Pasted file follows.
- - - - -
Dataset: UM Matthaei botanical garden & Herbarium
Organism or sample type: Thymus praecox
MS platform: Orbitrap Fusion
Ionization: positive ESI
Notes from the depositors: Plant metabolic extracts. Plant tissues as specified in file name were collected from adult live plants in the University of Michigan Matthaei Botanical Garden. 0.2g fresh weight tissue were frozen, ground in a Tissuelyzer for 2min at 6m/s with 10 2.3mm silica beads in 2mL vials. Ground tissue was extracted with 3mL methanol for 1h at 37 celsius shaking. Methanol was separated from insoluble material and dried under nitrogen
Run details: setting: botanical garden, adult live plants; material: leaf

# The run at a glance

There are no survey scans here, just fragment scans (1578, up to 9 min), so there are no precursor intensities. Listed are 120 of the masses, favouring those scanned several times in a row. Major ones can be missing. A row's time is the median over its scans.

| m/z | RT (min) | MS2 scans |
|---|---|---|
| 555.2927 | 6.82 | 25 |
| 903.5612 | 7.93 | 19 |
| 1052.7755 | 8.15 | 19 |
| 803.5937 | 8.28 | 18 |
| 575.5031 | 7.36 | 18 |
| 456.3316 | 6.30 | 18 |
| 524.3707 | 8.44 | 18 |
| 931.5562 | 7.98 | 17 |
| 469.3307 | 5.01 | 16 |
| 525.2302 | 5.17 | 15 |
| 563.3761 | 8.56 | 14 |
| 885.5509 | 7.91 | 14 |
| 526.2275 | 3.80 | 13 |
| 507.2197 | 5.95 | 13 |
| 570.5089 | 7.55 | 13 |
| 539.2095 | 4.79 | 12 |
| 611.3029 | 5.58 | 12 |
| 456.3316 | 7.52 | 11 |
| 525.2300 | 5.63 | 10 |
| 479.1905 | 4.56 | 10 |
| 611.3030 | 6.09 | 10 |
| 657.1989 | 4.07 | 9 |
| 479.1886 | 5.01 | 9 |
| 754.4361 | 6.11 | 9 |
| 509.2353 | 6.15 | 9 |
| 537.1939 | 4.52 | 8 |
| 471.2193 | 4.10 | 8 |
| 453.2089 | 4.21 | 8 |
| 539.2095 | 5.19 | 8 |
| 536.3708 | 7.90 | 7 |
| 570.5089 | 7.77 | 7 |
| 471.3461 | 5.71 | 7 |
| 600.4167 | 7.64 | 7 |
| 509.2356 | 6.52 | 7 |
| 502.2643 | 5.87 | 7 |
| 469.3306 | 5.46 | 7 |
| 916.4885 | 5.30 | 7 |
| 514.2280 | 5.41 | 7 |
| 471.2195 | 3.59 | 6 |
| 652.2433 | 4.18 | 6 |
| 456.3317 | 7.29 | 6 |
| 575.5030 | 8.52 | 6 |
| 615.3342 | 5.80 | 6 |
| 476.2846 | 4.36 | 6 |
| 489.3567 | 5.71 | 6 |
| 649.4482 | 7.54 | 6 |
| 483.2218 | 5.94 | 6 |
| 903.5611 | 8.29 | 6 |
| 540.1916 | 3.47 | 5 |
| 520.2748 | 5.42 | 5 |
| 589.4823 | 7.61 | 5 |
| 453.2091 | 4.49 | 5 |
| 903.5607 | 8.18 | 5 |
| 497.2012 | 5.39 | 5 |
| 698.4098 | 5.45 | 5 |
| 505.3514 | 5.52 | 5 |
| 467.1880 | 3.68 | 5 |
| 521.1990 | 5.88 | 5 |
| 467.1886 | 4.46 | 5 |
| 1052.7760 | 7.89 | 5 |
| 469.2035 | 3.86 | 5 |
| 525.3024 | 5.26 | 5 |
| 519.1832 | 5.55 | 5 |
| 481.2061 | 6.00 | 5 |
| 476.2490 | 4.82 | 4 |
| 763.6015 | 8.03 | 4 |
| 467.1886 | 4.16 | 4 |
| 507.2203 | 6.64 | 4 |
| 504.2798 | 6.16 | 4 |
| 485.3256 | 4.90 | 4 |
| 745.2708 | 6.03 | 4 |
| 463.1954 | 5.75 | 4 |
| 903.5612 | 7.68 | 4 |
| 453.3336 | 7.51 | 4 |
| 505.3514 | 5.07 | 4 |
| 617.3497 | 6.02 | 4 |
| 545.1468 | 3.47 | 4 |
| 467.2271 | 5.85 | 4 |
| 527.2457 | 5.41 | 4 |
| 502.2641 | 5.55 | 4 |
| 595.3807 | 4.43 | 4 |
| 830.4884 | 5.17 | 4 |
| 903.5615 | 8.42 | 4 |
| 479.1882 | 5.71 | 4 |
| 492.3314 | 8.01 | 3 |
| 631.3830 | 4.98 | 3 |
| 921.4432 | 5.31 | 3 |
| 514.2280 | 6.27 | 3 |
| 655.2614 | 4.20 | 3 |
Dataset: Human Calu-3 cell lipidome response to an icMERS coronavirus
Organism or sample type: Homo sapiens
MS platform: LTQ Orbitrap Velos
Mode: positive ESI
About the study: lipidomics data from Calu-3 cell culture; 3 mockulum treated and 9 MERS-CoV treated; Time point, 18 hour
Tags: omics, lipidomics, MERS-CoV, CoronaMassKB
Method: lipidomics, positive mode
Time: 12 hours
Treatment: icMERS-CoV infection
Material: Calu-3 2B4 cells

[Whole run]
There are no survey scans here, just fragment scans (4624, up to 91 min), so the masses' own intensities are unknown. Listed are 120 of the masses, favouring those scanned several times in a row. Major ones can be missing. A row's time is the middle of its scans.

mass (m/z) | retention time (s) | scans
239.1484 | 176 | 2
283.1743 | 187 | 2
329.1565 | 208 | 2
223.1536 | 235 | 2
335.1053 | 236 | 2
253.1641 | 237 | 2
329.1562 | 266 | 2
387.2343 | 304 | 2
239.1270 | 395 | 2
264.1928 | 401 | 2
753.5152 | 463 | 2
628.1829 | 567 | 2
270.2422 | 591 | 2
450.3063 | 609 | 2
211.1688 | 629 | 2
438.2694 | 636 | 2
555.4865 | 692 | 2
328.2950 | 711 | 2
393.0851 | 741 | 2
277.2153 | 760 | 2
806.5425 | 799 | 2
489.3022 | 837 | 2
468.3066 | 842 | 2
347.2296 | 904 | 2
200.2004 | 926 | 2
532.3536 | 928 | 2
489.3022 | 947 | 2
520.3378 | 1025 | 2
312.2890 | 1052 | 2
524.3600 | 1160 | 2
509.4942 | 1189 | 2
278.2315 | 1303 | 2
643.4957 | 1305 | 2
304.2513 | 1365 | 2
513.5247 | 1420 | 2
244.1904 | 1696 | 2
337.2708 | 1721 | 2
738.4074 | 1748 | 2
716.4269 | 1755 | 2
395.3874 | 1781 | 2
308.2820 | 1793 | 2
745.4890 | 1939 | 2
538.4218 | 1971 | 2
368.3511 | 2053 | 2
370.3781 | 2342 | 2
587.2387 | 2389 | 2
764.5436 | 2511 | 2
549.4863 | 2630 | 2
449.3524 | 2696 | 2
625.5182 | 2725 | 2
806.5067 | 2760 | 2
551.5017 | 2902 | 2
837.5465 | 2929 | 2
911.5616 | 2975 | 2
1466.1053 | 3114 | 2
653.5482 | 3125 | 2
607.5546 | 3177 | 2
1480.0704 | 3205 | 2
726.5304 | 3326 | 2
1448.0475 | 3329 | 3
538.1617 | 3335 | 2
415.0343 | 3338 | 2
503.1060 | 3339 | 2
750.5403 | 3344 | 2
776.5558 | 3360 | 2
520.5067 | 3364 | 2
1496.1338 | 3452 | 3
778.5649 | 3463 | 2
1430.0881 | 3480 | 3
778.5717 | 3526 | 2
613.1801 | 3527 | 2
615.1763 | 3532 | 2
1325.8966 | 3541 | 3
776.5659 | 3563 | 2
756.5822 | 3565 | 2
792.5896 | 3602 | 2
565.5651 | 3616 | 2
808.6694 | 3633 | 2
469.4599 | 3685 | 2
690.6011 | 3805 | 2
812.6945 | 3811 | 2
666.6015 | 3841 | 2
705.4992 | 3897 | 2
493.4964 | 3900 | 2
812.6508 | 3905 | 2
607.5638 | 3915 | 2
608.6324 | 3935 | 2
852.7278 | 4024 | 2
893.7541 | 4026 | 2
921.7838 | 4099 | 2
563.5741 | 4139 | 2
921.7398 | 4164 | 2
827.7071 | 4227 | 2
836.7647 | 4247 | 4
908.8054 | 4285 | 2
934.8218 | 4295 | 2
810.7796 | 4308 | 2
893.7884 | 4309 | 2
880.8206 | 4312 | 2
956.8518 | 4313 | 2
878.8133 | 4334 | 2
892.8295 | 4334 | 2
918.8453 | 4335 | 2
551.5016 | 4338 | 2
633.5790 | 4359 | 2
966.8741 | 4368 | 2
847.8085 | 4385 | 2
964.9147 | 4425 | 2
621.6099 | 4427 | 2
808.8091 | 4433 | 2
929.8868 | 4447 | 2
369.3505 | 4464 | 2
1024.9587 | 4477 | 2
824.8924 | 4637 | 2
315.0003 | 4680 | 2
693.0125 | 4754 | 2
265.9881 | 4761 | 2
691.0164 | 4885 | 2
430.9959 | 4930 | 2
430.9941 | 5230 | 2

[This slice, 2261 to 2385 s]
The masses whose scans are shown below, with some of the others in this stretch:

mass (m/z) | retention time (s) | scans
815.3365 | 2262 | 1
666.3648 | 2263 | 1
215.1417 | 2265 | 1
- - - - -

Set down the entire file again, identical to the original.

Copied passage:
Dataset: UM Matthaei botanical garden & Herbarium
Organism or sample type: Thymus praecox
MS platform: Orbitrap Fusion
Ionization: positive ESI
Notes from the depositors: Plant metabolic extracts. Plant tissues as specified in file name were collected from adult live plants in the University of Michigan Matthaei Botanical Garden. 0.2g fresh weight tissue were frozen, ground in a Tissuelyzer for 2min at 6m/s with 10 2.3mm silica beads in 2mL vials. Ground tissue was extracted with 3mL methanol for 1h at 37 celsius shaking. Methanol was separated from insoluble material and dried under nitrogen
Run details: setting: botanical garden, adult live plants; material: leaf

# The run at a glance

There are no survey scans here, just fragment scans (1578, up to 9 min), so there are no precursor intensities. Listed are 120 of the masses, favouring those scanned several times in a row. Major ones can be missing. A row's time is the median over its scans.

| m/z | RT (min) | MS2 scans |
|---|---|---|
| 555.2927 | 6.82 | 25 |
| 903.5612 | 7.93 | 19 |
| 1052.7755 | 8.15 | 19 |
| 803.5937 | 8.28 | 18 |
| 575.5031 | 7.36 | 18 |
| 456.3316 | 6.30 | 18 |
| 524.3707 | 8.44 | 18 |
| 931.5562 | 7.98 | 17 |
| 469.3307 | 5.01 | 16 |
| 525.2302 | 5.17 | 15 |
| 563.3761 | 8.56 | 14 |
| 885.5509 | 7.91 | 14 |
| 526.2275 | 3.80 | 13 |
| 507.2197 | 5.95 | 13 |
| 570.5089 | 7.55 | 13 |
| 539.2095 | 4.79 | 12 |
| 611.3029 | 5.58 | 12 |
| 456.3316 | 7.52 | 11 |
| 525.2300 | 5.63 | 10 |
| 479.1905 | 4.56 | 10 |
| 611.3030 | 6.09 | 10 |
| 657.1989 | 4.07 | 9 |
| 479.1886 | 5.01 | 9 |
| 754.4361 | 6.11 | 9 |
| 509.2353 | 6.15 | 9 |
| 537.1939 | 4.52 | 8 |
| 471.2193 | 4.10 | 8 |
| 453.2089 | 4.21 | 8 |
| 539.2095 | 5.19 | 8 |
| 536.3708 | 7.90 | 7 |
| 570.5089 | 7.77 | 7 |
| 471.3461 | 5.71 | 7 |
| 600.4167 | 7.64 | 7 |
| 509.2356 | 6.52 | 7 |
| 502.2643 | 5.87 | 7 |
| 469.3306 | 5.46 | 7 |
| 916.4885 | 5.30 | 7 |
| 514.2280 | 5.41 | 7 |
| 471.2195 | 3.59 | 6 |
| 652.2433 | 4.18 | 6 |
| 456.3317 | 7.29 | 6 |
| 575.5030 | 8.52 | 6 |
| 615.3342 | 5.80 | 6 |
| 476.2846 | 4.36 | 6 |
| 489.3567 | 5.71 | 6 |
| 649.4482 | 7.54 | 6 |
| 483.2218 | 5.94 | 6 |
| 903.5611 | 8.29 | 6 |
| 540.1916 | 3.47 | 5 |
| 520.2748 | 5.42 | 5 |
| 589.4823 | 7.61 | 5 |
| 453.2091 | 4.49 | 5 |
| 903.5607 | 8.18 | 5 |
| 497.2012 | 5.39 | 5 |
| 698.4098 | 5.45 | 5 |
| 505.3514 | 5.52 | 5 |
| 467.1880 | 3.68 | 5 |
| 521.1990 | 5.88 | 5 |
| 467.1886 | 4.46 | 5 |
| 1052.7760 | 7.89 | 5 |
| 469.2035 | 3.86 | 5 |
| 525.3024 | 5.26 | 5 |
| 519.1832 | 5.55 | 5 |
| 481.2061 | 6.00 | 5 |
| 476.2490 | 4.82 | 4 |
| 763.6015 | 8.03 | 4 |
| 467.1886 | 4.16 | 4 |
| 507.2203 | 6.64 | 4 |
| 504.2798 | 6.16 | 4 |
| 485.3256 | 4.90 | 4 |
| 745.2708 | 6.03 | 4 |
| 463.1954 | 5.75 | 4 |
| 903.5612 | 7.68 | 4 |
| 453.3336 | 7.51 | 4 |
| 505.3514 | 5.07 | 4 |
| 617.3497 | 6.02 | 4 |
| 545.1468 | 3.47 | 4 |
| 467.2271 | 5.85 | 4 |
| 527.2457 | 5.41 | 4 |
| 502.2641 | 5.55 | 4 |
| 595.3807 | 4.43 | 4 |
| 830.4884 | 5.17 | 4 |
| 903.5615 | 8.42 | 4 |
| 479.1882 | 5.71 | 4 |
| 492.3314 | 8.01 | 3 |
| 631.3830 | 4.98 | 3 |
| 921.4432 | 5.31 | 3 |
| 514.2280 | 6.27 | 3 |
| 655.2614 | 4.20 | 3 |
Dataset: Human Calu-3 cell lipidome response to an icMERS coronavirus
Organism or sample type: Homo sapiens
MS platform: LTQ Orbitrap Velos
Mode: positive ESI
About the study: lipidomics data from Calu-3 cell culture; 3 mockulum treated and 9 MERS-CoV treated; Time point, 18 hour
Tags: omics, lipidomics, MERS-CoV, CoronaMassKB
Method: lipidomics, positive mode
Time: 12 hours
Treatment: icMERS-CoV infection
Material: Calu-3 2B4 cells

[Whole run]
There are no survey scans here, just fragment scans (4624, up to 91 min), so the masses' own intensities are unknown. Listed are 120 of the masses, favouring those scanned several times in a row. Major ones can be missing. A row's time is the middle of its scans.

mass (m/z) | retention time (s) | scans
239.1484 | 176 | 2
283.1743 | 187 | 2
329.1565 | 208 | 2
223.1536 | 235 | 2
335.1053 | 236 | 2
253.1641 | 237 | 2
329.1562 | 266 | 2
387.2343 | 304 | 2
239.1270 | 395 | 2
264.1928 | 401 | 2
753.5152 | 463 | 2
628.1829 | 567 | 2
270.2422 | 591 | 2
450.3063 | 609 | 2
211.1688 | 629 | 2
438.2694 | 636 | 2
555.4865 | 692 | 2
328.2950 | 711 | 2
393.0851 | 741 | 2
277.2153 | 760 | 2
806.5425 | 799 | 2
489.3022 | 837 | 2
468.3066 | 842 | 2
347.2296 | 904 | 2
200.2004 | 926 | 2
532.3536 | 928 | 2
489.3022 | 947 | 2
520.3378 | 1025 | 2
312.2890 | 1052 | 2
524.3600 | 1160 | 2
509.4942 | 1189 | 2
278.2315 | 1303 | 2
643.4957 | 1305 | 2
304.2513 | 1365 | 2
513.5247 | 1420 | 2
244.1904 | 1696 | 2
337.2708 | 1721 | 2
738.4074 | 1748 | 2
716.4269 | 1755 | 2
395.3874 | 1781 | 2
308.2820 | 1793 | 2
745.4890 | 1939 | 2
538.4218 | 1971 | 2
368.3511 | 2053 | 2
370.3781 | 2342 | 2
587.2387 | 2389 | 2
764.5436 | 2511 | 2
549.4863 | 2630 | 2
449.3524 | 2696 | 2
625.5182 | 2725 | 2
806.5067 | 2760 | 2
551.5017 | 2902 | 2
837.5465 | 2929 | 2
911.5616 | 2975 | 2
1466.1053 | 3114 | 2
653.5482 | 3125 | 2
607.5546 | 3177 | 2
1480.0704 | 3205 | 2
726.5304 | 3326 | 2
1448.0475 | 3329 | 3
538.1617 | 3335 | 2
415.0343 | 3338 | 2
503.1060 | 3339 | 2
750.5403 | 3344 | 2
776.5558 | 3360 | 2
520.5067 | 3364 | 2
1496.1338 | 3452 | 3
778.5649 | 3463 | 2
1430.0881 | 3480 | 3
778.5717 | 3526 | 2
613.1801 | 3527 | 2
615.1763 | 3532 | 2
1325.8966 | 3541 | 3
776.5659 | 3563 | 2
756.5822 | 3565 | 2
792.5896 | 3602 | 2
565.5651 | 3616 | 2
808.6694 | 3633 | 2
469.4599 | 3685 | 2
690.6011 | 3805 | 2
812.6945 | 3811 | 2
666.6015 | 3841 | 2
705.4992 | 3897 | 2
493.4964 | 3900 | 2
812.6508 | 3905 | 2
607.5638 | 3915 | 2
608.6324 | 3935 | 2
852.7278 | 4024 | 2
893.7541 | 4026 | 2
921.7838 | 4099 | 2
563.5741 | 4139 | 2
921.7398 | 4164 | 2
827.7071 | 4227 | 2
836.7647 | 4247 | 4
908.8054 | 4285 | 2
934.8218 | 4295 | 2
810.7796 | 4308 | 2
893.7884 | 4309 | 2
880.8206 | 4312 | 2
956.8518 | 4313 | 2
878.8133 | 4334 | 2
892.8295 | 4334 | 2
918.8453 | 4335 | 2
551.5016 | 4338 | 2
633.5790 | 4359 | 2
966.8741 | 4368 | 2
847.8085 | 4385 | 2
964.9147 | 4425 | 2
621.6099 | 4427 | 2
808.8091 | 4433 | 2
929.8868 | 4447 | 2
369.3505 | 4464 | 2
1024.9587 | 4477 | 2
824.8924 | 4637 | 2
315.0003 | 4680 | 2
693.0125 | 4754 | 2
265.9881 | 4761 | 2
691.0164 | 4885 | 2
430.9959 | 4930 | 2
430.9941 | 5230 | 2

[This slice, 2261 to 2385 s]
The masses whose scans are shown below, with some of the others in this stretch:

mass (m/z) | retention time (s) | scans
815.3365 | 2262 | 1
666.3648 | 2263 | 1
215.1417 | 2265 | 1